IRB Guidance: Technology & New Media Research

This page outlines the unique risks for human subjects research involving Facebook, blogs, discussion forums, etc.

Online research sources such as Facebook, Twitter, blogs, chat rooms, discussion forums, and other social networking sites will be treated as publicly available data by the IRB in a very broad sense, and with a number of limitations.  **Please note, if you are simply posting recruitment materials through online platforms, this is generally not considered "Use of New Media" and it should not be selected in the application. 

Privacy Statements & Terms of Use
It is the responsibility of the researcher to check the privacy statement and terms of use of any site being used for research purposes. For example, Facebook’s privacy policy currently states that consent must be obtained for the use of any data from a Facebook user’s page.  The campus expects researchers to adhere to the written policies of any site used for research. The IRB expects that researchers will either: 1) Obtain consent to use data from an individual’s Facebook page or 2) Make an appropriate argument as part of the application process as to why the IRB should waive consent for the purposes of the project.

Publicly Available
The IRB does not consider sites that require the user to create an account, and then provide a log in and password, to be publicly available data.  Therefore, participants must be consented before an investigator can observe or interact with participants in these online environments. Members of sites that require a log in have an expectation of privacy and do not expect that anything they post will be used for research purposes.  In some circumstances, researchers can petition the IRB for a waiver of consent.  In these situations, researchers will need to provide an appropriate argument/justification as to why a waiver of consent is appropriate.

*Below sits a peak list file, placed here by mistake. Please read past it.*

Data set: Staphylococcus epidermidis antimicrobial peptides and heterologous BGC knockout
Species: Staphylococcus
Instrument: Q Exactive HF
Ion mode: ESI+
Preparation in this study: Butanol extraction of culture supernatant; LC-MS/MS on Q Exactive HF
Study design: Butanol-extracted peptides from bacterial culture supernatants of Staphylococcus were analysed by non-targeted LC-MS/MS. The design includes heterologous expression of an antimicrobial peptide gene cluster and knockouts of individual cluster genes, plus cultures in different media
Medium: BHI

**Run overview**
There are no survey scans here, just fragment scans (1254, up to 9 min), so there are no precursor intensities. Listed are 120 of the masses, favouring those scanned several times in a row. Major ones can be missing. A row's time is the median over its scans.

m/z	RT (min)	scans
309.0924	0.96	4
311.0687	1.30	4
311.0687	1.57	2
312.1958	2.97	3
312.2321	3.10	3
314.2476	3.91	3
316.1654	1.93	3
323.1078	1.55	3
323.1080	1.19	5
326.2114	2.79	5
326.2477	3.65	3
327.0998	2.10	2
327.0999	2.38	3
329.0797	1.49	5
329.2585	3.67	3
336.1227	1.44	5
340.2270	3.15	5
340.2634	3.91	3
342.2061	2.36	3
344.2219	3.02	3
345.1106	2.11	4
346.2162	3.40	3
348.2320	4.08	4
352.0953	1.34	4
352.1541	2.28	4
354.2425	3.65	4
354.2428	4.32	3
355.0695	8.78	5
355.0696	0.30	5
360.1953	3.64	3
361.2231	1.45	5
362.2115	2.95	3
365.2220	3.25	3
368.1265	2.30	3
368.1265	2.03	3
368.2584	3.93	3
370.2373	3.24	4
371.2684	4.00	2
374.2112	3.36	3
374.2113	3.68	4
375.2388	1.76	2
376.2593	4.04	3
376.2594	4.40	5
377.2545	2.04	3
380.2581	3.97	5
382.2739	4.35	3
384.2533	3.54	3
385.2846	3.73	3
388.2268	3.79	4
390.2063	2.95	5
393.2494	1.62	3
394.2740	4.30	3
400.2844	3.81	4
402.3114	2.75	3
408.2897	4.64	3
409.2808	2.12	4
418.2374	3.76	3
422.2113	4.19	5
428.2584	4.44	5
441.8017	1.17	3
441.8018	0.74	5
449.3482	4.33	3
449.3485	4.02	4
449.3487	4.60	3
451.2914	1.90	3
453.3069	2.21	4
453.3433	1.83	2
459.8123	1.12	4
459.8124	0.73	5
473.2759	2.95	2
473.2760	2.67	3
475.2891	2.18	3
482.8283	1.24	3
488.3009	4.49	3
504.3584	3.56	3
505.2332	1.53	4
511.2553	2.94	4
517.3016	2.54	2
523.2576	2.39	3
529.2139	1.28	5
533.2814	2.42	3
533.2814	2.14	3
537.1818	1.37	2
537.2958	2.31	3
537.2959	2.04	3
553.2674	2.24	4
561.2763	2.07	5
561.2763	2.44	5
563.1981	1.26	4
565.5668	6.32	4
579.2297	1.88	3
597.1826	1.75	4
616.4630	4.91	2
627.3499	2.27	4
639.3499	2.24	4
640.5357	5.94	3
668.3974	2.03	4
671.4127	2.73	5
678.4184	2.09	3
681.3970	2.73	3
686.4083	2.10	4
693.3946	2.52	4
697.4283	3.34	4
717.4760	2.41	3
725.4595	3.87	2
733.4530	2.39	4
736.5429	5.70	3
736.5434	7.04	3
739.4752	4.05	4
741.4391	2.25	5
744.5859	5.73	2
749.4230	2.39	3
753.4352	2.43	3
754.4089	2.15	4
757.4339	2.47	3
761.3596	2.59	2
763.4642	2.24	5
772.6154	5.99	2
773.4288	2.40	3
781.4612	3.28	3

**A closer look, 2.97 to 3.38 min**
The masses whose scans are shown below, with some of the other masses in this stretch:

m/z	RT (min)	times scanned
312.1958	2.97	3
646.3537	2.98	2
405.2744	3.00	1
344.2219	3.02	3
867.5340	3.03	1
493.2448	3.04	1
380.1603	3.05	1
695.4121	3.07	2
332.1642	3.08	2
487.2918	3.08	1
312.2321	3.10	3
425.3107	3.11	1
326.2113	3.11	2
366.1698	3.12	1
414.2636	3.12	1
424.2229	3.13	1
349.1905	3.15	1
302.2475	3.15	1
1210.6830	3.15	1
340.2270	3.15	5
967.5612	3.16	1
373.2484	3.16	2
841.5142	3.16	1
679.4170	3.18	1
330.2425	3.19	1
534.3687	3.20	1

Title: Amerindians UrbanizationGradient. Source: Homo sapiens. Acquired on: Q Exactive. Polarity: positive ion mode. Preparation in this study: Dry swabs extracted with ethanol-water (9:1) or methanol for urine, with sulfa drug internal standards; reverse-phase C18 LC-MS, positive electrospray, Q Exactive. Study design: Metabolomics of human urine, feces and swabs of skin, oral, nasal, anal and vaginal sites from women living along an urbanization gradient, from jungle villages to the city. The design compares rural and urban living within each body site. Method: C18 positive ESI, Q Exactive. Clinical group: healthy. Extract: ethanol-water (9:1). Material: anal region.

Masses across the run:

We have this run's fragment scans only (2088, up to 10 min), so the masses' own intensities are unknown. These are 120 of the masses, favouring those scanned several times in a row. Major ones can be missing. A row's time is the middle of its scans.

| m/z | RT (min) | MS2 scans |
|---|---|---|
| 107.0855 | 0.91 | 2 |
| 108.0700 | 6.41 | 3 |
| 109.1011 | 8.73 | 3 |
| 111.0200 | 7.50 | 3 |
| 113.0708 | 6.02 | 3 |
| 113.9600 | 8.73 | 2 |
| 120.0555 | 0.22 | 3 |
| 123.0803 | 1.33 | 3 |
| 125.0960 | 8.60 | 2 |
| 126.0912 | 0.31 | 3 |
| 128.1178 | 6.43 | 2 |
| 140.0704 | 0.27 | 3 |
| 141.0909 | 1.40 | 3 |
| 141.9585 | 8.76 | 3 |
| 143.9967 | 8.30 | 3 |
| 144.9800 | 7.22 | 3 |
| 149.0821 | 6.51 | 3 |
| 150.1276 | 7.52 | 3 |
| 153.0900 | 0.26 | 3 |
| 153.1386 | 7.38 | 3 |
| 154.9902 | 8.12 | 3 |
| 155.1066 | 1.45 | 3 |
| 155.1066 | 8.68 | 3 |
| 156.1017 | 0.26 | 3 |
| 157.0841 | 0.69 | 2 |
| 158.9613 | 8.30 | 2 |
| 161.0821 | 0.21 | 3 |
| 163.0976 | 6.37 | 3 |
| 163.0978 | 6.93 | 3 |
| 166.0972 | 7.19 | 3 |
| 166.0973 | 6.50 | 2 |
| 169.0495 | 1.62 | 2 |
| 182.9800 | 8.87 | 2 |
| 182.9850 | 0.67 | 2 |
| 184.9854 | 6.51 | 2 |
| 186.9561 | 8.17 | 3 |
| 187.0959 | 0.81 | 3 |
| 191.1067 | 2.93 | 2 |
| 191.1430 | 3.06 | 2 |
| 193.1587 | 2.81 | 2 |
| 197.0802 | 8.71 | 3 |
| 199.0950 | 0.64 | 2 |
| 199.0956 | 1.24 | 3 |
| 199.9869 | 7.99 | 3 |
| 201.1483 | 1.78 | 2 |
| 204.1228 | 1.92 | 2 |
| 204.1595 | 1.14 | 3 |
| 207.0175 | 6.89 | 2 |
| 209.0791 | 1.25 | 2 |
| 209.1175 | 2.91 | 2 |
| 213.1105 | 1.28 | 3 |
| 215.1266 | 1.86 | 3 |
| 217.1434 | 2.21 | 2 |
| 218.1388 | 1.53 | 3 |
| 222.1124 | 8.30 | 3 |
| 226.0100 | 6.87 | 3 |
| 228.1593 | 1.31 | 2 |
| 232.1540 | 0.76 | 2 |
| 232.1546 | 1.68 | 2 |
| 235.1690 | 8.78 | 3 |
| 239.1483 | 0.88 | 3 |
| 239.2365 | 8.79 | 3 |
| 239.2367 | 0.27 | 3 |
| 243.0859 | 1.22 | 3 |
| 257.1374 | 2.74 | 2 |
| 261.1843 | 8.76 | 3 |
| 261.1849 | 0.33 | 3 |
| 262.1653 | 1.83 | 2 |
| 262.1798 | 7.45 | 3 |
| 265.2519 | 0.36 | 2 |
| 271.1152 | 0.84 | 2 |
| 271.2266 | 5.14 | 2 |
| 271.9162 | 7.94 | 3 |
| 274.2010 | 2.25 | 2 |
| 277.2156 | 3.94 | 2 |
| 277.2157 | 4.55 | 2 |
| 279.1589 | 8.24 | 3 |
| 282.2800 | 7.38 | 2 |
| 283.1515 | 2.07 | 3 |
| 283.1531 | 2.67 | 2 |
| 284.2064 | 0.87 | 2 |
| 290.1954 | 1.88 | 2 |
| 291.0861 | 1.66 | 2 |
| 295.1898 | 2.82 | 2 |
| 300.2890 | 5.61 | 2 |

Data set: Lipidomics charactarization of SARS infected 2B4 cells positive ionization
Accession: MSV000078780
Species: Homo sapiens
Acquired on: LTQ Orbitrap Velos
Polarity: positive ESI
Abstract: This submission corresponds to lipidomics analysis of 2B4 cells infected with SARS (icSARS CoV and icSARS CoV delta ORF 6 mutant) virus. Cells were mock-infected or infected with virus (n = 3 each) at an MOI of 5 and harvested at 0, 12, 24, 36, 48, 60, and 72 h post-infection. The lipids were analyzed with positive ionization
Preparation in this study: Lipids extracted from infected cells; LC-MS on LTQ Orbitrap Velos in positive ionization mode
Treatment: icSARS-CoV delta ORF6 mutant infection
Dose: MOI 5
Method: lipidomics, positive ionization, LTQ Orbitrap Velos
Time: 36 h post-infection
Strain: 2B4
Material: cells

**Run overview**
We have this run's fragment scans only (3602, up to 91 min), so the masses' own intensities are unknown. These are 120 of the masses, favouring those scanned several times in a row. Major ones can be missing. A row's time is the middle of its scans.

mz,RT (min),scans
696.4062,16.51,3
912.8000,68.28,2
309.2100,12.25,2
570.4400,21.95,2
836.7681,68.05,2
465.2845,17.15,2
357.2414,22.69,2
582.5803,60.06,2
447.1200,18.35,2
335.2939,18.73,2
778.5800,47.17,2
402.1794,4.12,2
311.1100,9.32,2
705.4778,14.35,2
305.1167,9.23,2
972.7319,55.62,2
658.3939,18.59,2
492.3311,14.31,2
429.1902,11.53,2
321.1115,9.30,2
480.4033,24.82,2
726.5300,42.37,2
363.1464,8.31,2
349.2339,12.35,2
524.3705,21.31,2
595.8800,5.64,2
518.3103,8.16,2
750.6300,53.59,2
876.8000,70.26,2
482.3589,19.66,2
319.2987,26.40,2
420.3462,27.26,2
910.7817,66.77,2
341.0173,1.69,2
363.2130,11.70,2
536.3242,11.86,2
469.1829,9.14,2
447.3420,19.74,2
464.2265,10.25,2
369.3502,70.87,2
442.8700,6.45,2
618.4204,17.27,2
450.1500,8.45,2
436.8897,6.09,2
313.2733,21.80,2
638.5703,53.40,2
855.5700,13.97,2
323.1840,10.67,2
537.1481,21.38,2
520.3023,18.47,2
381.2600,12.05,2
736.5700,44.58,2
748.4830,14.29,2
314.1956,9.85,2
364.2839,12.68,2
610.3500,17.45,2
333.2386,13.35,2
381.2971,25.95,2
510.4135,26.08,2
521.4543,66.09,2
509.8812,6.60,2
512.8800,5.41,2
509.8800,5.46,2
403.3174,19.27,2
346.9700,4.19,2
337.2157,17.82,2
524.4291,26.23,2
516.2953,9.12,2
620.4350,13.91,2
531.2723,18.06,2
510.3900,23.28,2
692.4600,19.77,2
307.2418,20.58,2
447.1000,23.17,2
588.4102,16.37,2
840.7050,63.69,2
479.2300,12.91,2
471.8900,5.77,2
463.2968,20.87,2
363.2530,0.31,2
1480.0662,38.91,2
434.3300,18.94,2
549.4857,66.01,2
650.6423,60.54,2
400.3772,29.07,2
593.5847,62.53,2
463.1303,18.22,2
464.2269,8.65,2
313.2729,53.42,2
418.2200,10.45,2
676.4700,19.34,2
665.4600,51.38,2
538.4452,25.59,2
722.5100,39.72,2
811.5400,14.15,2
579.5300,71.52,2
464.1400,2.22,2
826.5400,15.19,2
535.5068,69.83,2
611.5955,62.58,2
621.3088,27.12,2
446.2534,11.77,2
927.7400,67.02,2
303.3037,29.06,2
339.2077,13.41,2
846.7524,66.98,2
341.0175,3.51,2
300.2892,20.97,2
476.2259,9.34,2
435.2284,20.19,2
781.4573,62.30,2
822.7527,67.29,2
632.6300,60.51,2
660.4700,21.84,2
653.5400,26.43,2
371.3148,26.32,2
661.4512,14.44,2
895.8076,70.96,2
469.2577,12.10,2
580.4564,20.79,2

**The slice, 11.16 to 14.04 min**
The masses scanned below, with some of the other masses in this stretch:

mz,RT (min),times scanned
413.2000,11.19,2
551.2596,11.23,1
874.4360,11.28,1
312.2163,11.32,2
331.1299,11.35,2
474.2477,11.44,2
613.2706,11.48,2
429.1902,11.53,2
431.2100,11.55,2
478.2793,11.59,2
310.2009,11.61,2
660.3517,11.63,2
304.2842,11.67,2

Sensitive Topics
Protocols which involve sensitive topics such as the discussion of illegal behaviors, health related issues, and/or may involve participation by minors, will be reviewed on a case-by-case basis. If a study from this category is approved, it is likely that the IRB will require that researchers paraphrase any quotes, so they cannot be traced directly back to the participant.

Not Human Subjects Research
Some technology based studies may not even meet the definition of human subjects research per the federal regulations, and therefore not require IRB review.  An example would be if a researcher is studying how many Facebook pages include images of families; the unit of measure in this case is the page, and not a human subject.  If no personally-identifiable data is being collected, this is not human subjects research and does not require IRB review.

Identifiable Information
Research using public documents such as newspapers, books, or journals that are published online which involve no other data source(s) is not considered human subjects research, even if identifiable persons authored or are included in the public documents.  However, projects that combines identifiable information about individuals obtained from public documents, with identifiable information obtained from other sources, may be considered human subjects research and thus are subject to IRB review for further consideration regarding its status.

Data Mining
Facebook, Twitter, and others may provide data mining services where their developers will mine data from the site, for a fee, at the researcher’s request.  Depending on the scope of the data mining, the IRB may treat the data differently because the data collection activity would be done by the site and (likely) provided to the researcher without direct identifiers.  The IRB deals with this type of research activity on a case-by-case basis.  Depending on the on the likelihood of identifiable data being a part of the data set, the IRB may treat it as secondary data analysis, not human subjects research, or waive consent for the use of the data for research purposes.